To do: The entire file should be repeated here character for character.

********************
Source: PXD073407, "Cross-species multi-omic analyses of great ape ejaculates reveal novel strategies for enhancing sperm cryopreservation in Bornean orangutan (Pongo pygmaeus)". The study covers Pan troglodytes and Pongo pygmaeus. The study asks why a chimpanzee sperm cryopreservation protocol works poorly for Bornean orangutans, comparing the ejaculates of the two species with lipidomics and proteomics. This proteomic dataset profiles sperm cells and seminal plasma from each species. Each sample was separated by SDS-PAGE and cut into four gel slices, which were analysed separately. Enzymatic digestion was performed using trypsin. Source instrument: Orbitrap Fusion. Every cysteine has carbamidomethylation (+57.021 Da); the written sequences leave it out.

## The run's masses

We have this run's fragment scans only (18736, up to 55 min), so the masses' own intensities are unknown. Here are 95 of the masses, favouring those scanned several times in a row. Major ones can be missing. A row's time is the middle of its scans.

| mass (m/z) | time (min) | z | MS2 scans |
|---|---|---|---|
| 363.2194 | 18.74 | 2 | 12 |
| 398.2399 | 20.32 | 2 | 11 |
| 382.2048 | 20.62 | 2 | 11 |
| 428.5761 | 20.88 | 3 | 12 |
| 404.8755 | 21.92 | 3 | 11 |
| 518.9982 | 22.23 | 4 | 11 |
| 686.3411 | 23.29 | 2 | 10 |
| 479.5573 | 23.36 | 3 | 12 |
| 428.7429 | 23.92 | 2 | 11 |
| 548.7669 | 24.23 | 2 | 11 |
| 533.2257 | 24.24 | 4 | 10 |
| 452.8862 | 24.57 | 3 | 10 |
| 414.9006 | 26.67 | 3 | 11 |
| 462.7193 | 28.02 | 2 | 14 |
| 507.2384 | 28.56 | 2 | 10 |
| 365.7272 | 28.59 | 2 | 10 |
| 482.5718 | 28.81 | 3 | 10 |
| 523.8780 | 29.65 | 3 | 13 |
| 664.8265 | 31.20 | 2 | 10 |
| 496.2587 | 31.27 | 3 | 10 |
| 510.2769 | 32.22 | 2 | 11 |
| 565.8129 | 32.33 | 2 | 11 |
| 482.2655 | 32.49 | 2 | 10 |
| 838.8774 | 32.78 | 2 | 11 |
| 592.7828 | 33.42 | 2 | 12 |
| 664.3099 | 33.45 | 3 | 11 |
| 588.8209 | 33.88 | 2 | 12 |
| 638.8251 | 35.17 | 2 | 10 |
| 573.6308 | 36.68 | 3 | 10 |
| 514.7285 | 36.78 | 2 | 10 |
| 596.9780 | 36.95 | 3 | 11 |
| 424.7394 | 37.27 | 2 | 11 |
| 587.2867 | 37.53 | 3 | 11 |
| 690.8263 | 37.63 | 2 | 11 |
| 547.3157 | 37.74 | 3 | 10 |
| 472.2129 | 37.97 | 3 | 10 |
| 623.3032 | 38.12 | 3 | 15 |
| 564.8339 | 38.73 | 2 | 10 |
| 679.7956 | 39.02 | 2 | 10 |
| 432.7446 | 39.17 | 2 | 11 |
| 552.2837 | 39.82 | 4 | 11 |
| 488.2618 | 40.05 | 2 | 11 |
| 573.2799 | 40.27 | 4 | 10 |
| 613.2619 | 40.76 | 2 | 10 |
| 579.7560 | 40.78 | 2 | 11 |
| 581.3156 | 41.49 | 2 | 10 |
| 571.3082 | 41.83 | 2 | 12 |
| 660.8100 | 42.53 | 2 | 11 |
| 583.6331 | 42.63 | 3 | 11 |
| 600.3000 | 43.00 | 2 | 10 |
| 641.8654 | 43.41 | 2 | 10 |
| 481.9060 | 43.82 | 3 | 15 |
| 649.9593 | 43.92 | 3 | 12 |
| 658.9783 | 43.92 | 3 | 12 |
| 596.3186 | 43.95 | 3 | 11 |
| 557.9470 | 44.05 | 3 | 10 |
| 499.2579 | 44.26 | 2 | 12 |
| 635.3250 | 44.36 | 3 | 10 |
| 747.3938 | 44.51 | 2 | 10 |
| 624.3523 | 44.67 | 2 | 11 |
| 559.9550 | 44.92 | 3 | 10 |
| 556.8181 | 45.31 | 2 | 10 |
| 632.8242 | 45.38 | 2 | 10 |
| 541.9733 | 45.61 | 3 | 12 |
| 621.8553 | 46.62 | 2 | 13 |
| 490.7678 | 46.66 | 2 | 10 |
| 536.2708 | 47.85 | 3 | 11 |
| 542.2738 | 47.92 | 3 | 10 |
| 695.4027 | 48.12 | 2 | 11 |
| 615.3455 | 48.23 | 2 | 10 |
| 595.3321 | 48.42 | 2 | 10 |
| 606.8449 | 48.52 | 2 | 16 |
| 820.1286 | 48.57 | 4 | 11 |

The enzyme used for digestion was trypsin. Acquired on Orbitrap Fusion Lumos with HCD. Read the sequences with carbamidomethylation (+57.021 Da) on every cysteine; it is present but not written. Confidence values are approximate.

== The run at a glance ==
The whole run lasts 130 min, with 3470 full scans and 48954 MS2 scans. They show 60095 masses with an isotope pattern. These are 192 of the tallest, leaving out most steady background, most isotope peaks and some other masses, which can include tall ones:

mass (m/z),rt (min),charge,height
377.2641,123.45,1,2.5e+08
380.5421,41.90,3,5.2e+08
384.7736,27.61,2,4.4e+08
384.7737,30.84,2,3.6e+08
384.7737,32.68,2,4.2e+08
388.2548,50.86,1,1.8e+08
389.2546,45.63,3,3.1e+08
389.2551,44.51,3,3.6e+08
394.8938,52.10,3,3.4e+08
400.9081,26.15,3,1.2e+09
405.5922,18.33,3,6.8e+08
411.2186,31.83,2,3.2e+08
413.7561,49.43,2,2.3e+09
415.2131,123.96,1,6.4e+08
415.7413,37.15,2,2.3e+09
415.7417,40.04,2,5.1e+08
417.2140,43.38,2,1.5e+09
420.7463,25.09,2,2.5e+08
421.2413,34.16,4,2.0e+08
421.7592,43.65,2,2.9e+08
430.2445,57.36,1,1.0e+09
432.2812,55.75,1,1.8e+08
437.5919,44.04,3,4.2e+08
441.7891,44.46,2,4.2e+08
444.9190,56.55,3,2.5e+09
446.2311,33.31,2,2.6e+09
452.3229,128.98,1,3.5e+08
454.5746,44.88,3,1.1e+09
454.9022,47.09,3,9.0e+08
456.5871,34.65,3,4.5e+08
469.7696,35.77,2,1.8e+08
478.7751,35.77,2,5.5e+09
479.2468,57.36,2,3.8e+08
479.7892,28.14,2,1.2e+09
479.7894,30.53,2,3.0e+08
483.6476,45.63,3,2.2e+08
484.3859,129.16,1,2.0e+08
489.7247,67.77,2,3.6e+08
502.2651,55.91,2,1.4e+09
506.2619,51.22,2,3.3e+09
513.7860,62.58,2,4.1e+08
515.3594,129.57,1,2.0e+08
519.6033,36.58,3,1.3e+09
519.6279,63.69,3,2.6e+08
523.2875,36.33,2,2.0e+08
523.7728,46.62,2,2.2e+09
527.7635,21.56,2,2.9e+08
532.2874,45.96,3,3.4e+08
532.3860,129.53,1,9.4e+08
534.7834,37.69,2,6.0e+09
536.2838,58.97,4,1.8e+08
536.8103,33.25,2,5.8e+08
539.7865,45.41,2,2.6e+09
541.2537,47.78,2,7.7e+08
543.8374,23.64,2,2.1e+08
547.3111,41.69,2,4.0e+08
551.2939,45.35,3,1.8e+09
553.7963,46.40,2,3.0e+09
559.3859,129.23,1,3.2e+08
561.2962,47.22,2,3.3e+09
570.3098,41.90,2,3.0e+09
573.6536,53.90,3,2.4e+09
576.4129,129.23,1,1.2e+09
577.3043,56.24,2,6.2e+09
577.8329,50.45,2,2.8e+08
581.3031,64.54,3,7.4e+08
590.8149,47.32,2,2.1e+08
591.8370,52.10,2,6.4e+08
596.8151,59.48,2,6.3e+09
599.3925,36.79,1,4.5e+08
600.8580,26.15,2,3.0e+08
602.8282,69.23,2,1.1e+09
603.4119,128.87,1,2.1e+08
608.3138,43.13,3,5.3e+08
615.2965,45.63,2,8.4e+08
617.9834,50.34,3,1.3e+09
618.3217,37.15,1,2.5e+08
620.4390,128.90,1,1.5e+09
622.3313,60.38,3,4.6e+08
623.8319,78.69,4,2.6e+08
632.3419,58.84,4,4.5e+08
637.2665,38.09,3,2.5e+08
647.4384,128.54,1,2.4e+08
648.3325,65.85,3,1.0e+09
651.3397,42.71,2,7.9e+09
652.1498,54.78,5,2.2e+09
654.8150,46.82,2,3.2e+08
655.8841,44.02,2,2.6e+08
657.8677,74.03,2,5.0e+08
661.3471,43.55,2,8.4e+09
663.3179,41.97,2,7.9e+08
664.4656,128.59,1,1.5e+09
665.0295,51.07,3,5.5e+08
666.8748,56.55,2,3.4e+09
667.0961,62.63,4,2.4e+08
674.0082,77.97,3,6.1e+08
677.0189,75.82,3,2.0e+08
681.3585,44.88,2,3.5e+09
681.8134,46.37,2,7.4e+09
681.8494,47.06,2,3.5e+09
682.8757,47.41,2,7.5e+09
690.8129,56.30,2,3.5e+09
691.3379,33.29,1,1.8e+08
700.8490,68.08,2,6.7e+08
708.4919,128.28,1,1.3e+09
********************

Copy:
Source: PXD073407, "Cross-species multi-omic analyses of great ape ejaculates reveal novel strategies for enhancing sperm cryopreservation in Bornean orangutan (Pongo pygmaeus)". The study covers Pan troglodytes and Pongo pygmaeus. The study asks why a chimpanzee sperm cryopreservation protocol works poorly for Bornean orangutans, comparing the ejaculates of the two species with lipidomics and proteomics. This proteomic dataset profiles sperm cells and seminal plasma from each species. Each sample was separated by SDS-PAGE and cut into four gel slices, which were analysed separately. Enzymatic digestion was performed using trypsin. Source instrument: Orbitrap Fusion. Every cysteine has carbamidomethylation (+57.021 Da); the written sequences leave it out.

## The run's masses

We have this run's fragment scans only (18736, up to 55 min), so the masses' own intensities are unknown. Here are 95 of the masses, favouring those scanned several times in a row. Major ones can be missing. A row's time is the middle of its scans.

| mass (m/z) | time (min) | z | MS2 scans |
|---|---|---|---|
| 363.2194 | 18.74 | 2 | 12 |
| 398.2399 | 20.32 | 2 | 11 |
| 382.2048 | 20.62 | 2 | 11 |
| 428.5761 | 20.88 | 3 | 12 |
| 404.8755 | 21.92 | 3 | 11 |
| 518.9982 | 22.23 | 4 | 11 |
| 686.3411 | 23.29 | 2 | 10 |
| 479.5573 | 23.36 | 3 | 12 |
| 428.7429 | 23.92 | 2 | 11 |
| 548.7669 | 24.23 | 2 | 11 |
| 533.2257 | 24.24 | 4 | 10 |
| 452.8862 | 24.57 | 3 | 10 |
| 414.9006 | 26.67 | 3 | 11 |
| 462.7193 | 28.02 | 2 | 14 |
| 507.2384 | 28.56 | 2 | 10 |
| 365.7272 | 28.59 | 2 | 10 |
| 482.5718 | 28.81 | 3 | 10 |
| 523.8780 | 29.65 | 3 | 13 |
| 664.8265 | 31.20 | 2 | 10 |
| 496.2587 | 31.27 | 3 | 10 |
| 510.2769 | 32.22 | 2 | 11 |
| 565.8129 | 32.33 | 2 | 11 |
| 482.2655 | 32.49 | 2 | 10 |
| 838.8774 | 32.78 | 2 | 11 |
| 592.7828 | 33.42 | 2 | 12 |
| 664.3099 | 33.45 | 3 | 11 |
| 588.8209 | 33.88 | 2 | 12 |
| 638.8251 | 35.17 | 2 | 10 |
| 573.6308 | 36.68 | 3 | 10 |
| 514.7285 | 36.78 | 2 | 10 |
| 596.9780 | 36.95 | 3 | 11 |
| 424.7394 | 37.27 | 2 | 11 |
| 587.2867 | 37.53 | 3 | 11 |
| 690.8263 | 37.63 | 2 | 11 |
| 547.3157 | 37.74 | 3 | 10 |
| 472.2129 | 37.97 | 3 | 10 |
| 623.3032 | 38.12 | 3 | 15 |
| 564.8339 | 38.73 | 2 | 10 |
| 679.7956 | 39.02 | 2 | 10 |
| 432.7446 | 39.17 | 2 | 11 |
| 552.2837 | 39.82 | 4 | 11 |
| 488.2618 | 40.05 | 2 | 11 |
| 573.2799 | 40.27 | 4 | 10 |
| 613.2619 | 40.76 | 2 | 10 |
| 579.7560 | 40.78 | 2 | 11 |
| 581.3156 | 41.49 | 2 | 10 |
| 571.3082 | 41.83 | 2 | 12 |
| 660.8100 | 42.53 | 2 | 11 |
| 583.6331 | 42.63 | 3 | 11 |
| 600.3000 | 43.00 | 2 | 10 |
| 641.8654 | 43.41 | 2 | 10 |
| 481.9060 | 43.82 | 3 | 15 |
| 649.9593 | 43.92 | 3 | 12 |
| 658.9783 | 43.92 | 3 | 12 |
| 596.3186 | 43.95 | 3 | 11 |
| 557.9470 | 44.05 | 3 | 10 |
| 499.2579 | 44.26 | 2 | 12 |
| 635.3250 | 44.36 | 3 | 10 |
| 747.3938 | 44.51 | 2 | 10 |
| 624.3523 | 44.67 | 2 | 11 |
| 559.9550 | 44.92 | 3 | 10 |
| 556.8181 | 45.31 | 2 | 10 |
| 632.8242 | 45.38 | 2 | 10 |
| 541.9733 | 45.61 | 3 | 12 |
| 621.8553 | 46.62 | 2 | 13 |
| 490.7678 | 46.66 | 2 | 10 |
| 536.2708 | 47.85 | 3 | 11 |
| 542.2738 | 47.92 | 3 | 10 |
| 695.4027 | 48.12 | 2 | 11 |
| 615.3455 | 48.23 | 2 | 10 |
| 595.3321 | 48.42 | 2 | 10 |
| 606.8449 | 48.52 | 2 | 16 |
| 820.1286 | 48.57 | 4 | 11 |

The enzyme used for digestion was trypsin. Acquired on Orbitrap Fusion Lumos with HCD. Read the sequences with carbamidomethylation (+57.021 Da) on every cysteine; it is present but not written. Confidence values are approximate.

== The run at a glance ==
The whole run lasts 130 min, with 3470 full scans and 48954 MS2 scans. They show 60095 masses with an isotope pattern. These are 192 of the tallest, leaving out most steady background, most isotope peaks and some other masses, which can include tall ones:

mass (m/z),rt (min),charge,height
377.2641,123.45,1,2.5e+08
380.5421,41.90,3,5.2e+08
384.7736,27.61,2,4.4e+08
384.7737,30.84,2,3.6e+08
384.7737,32.68,2,4.2e+08
388.2548,50.86,1,1.8e+08
389.2546,45.63,3,3.1e+08
389.2551,44.51,3,3.6e+08
394.8938,52.10,3,3.4e+08
400.9081,26.15,3,1.2e+09
405.5922,18.33,3,6.8e+08
411.2186,31.83,2,3.2e+08
413.7561,49.43,2,2.3e+09
415.2131,123.96,1,6.4e+08
415.7413,37.15,2,2.3e+09
415.7417,40.04,2,5.1e+08
417.2140,43.38,2,1.5e+09
420.7463,25.09,2,2.5e+08
421.2413,34.16,4,2.0e+08
421.7592,43.65,2,2.9e+08
430.2445,57.36,1,1.0e+09
432.2812,55.75,1,1.8e+08
437.5919,44.04,3,4.2e+08
441.7891,44.46,2,4.2e+08
444.9190,56.55,3,2.5e+09
446.2311,33.31,2,2.6e+09
452.3229,128.98,1,3.5e+08
454.5746,44.88,3,1.1e+09
454.9022,47.09,3,9.0e+08
456.5871,34.65,3,4.5e+08
469.7696,35.77,2,1.8e+08
478.7751,35.77,2,5.5e+09
479.2468,57.36,2,3.8e+08
479.7892,28.14,2,1.2e+09
479.7894,30.53,2,3.0e+08
483.6476,45.63,3,2.2e+08
484.3859,129.16,1,2.0e+08
489.7247,67.77,2,3.6e+08
502.2651,55.91,2,1.4e+09
506.2619,51.22,2,3.3e+09
513.7860,62.58,2,4.1e+08
515.3594,129.57,1,2.0e+08
519.6033,36.58,3,1.3e+09
519.6279,63.69,3,2.6e+08
523.2875,36.33,2,2.0e+08
523.7728,46.62,2,2.2e+09
527.7635,21.56,2,2.9e+08
532.2874,45.96,3,3.4e+08
532.3860,129.53,1,9.4e+08
534.7834,37.69,2,6.0e+09
536.2838,58.97,4,1.8e+08
536.8103,33.25,2,5.8e+08
539.7865,45.41,2,2.6e+09
541.2537,47.78,2,7.7e+08
543.8374,23.64,2,2.1e+08
547.3111,41.69,2,4.0e+08
551.2939,45.35,3,1.8e+09
553.7963,46.40,2,3.0e+09
559.3859,129.23,1,3.2e+08
561.2962,47.22,2,3.3e+09
570.3098,41.90,2,3.0e+09
573.6536,53.90,3,2.4e+09
576.4129,129.23,1,1.2e+09
577.3043,56.24,2,6.2e+09
577.8329,50.45,2,2.8e+08
581.3031,64.54,3,7.4e+08
590.8149,47.32,2,2.1e+08
591.8370,52.10,2,6.4e+08
596.8151,59.48,2,6.3e+09
599.3925,36.79,1,4.5e+08
600.8580,26.15,2,3.0e+08
602.8282,69.23,2,1.1e+09
603.4119,128.87,1,2.1e+08
608.3138,43.13,3,5.3e+08
615.2965,45.63,2,8.4e+08
617.9834,50.34,3,1.3e+09
618.3217,37.15,1,2.5e+08
620.4390,128.90,1,1.5e+09
622.3313,60.38,3,4.6e+08
623.8319,78.69,4,2.6e+08
632.3419,58.84,4,4.5e+08
637.2665,38.09,3,2.5e+08
647.4384,128.54,1,2.4e+08
648.3325,65.85,3,1.0e+09
651.3397,42.71,2,7.9e+09
652.1498,54.78,5,2.2e+09
654.8150,46.82,2,3.2e+08
655.8841,44.02,2,2.6e+08
657.8677,74.03,2,5.0e+08
661.3471,43.55,2,8.4e+09
663.3179,41.97,2,7.9e+08
664.4656,128.59,1,1.5e+09
665.0295,51.07,3,5.5e+08
666.8748,56.55,2,3.4e+09
667.0961,62.63,4,2.4e+08
674.0082,77.97,3,6.1e+08
677.0189,75.82,3,2.0e+08
681.3585,44.88,2,3.5e+09
681.8134,46.37,2,7.4e+09
681.8494,47.06,2,3.5e+09
682.8757,47.41,2,7.5e+09
690.8129,56.30,2,3.5e+09
691.3379,33.29,1,1.8e+08
700.8490,68.08,2,6.7e+08
708.4919,128.28,1,1.3e+09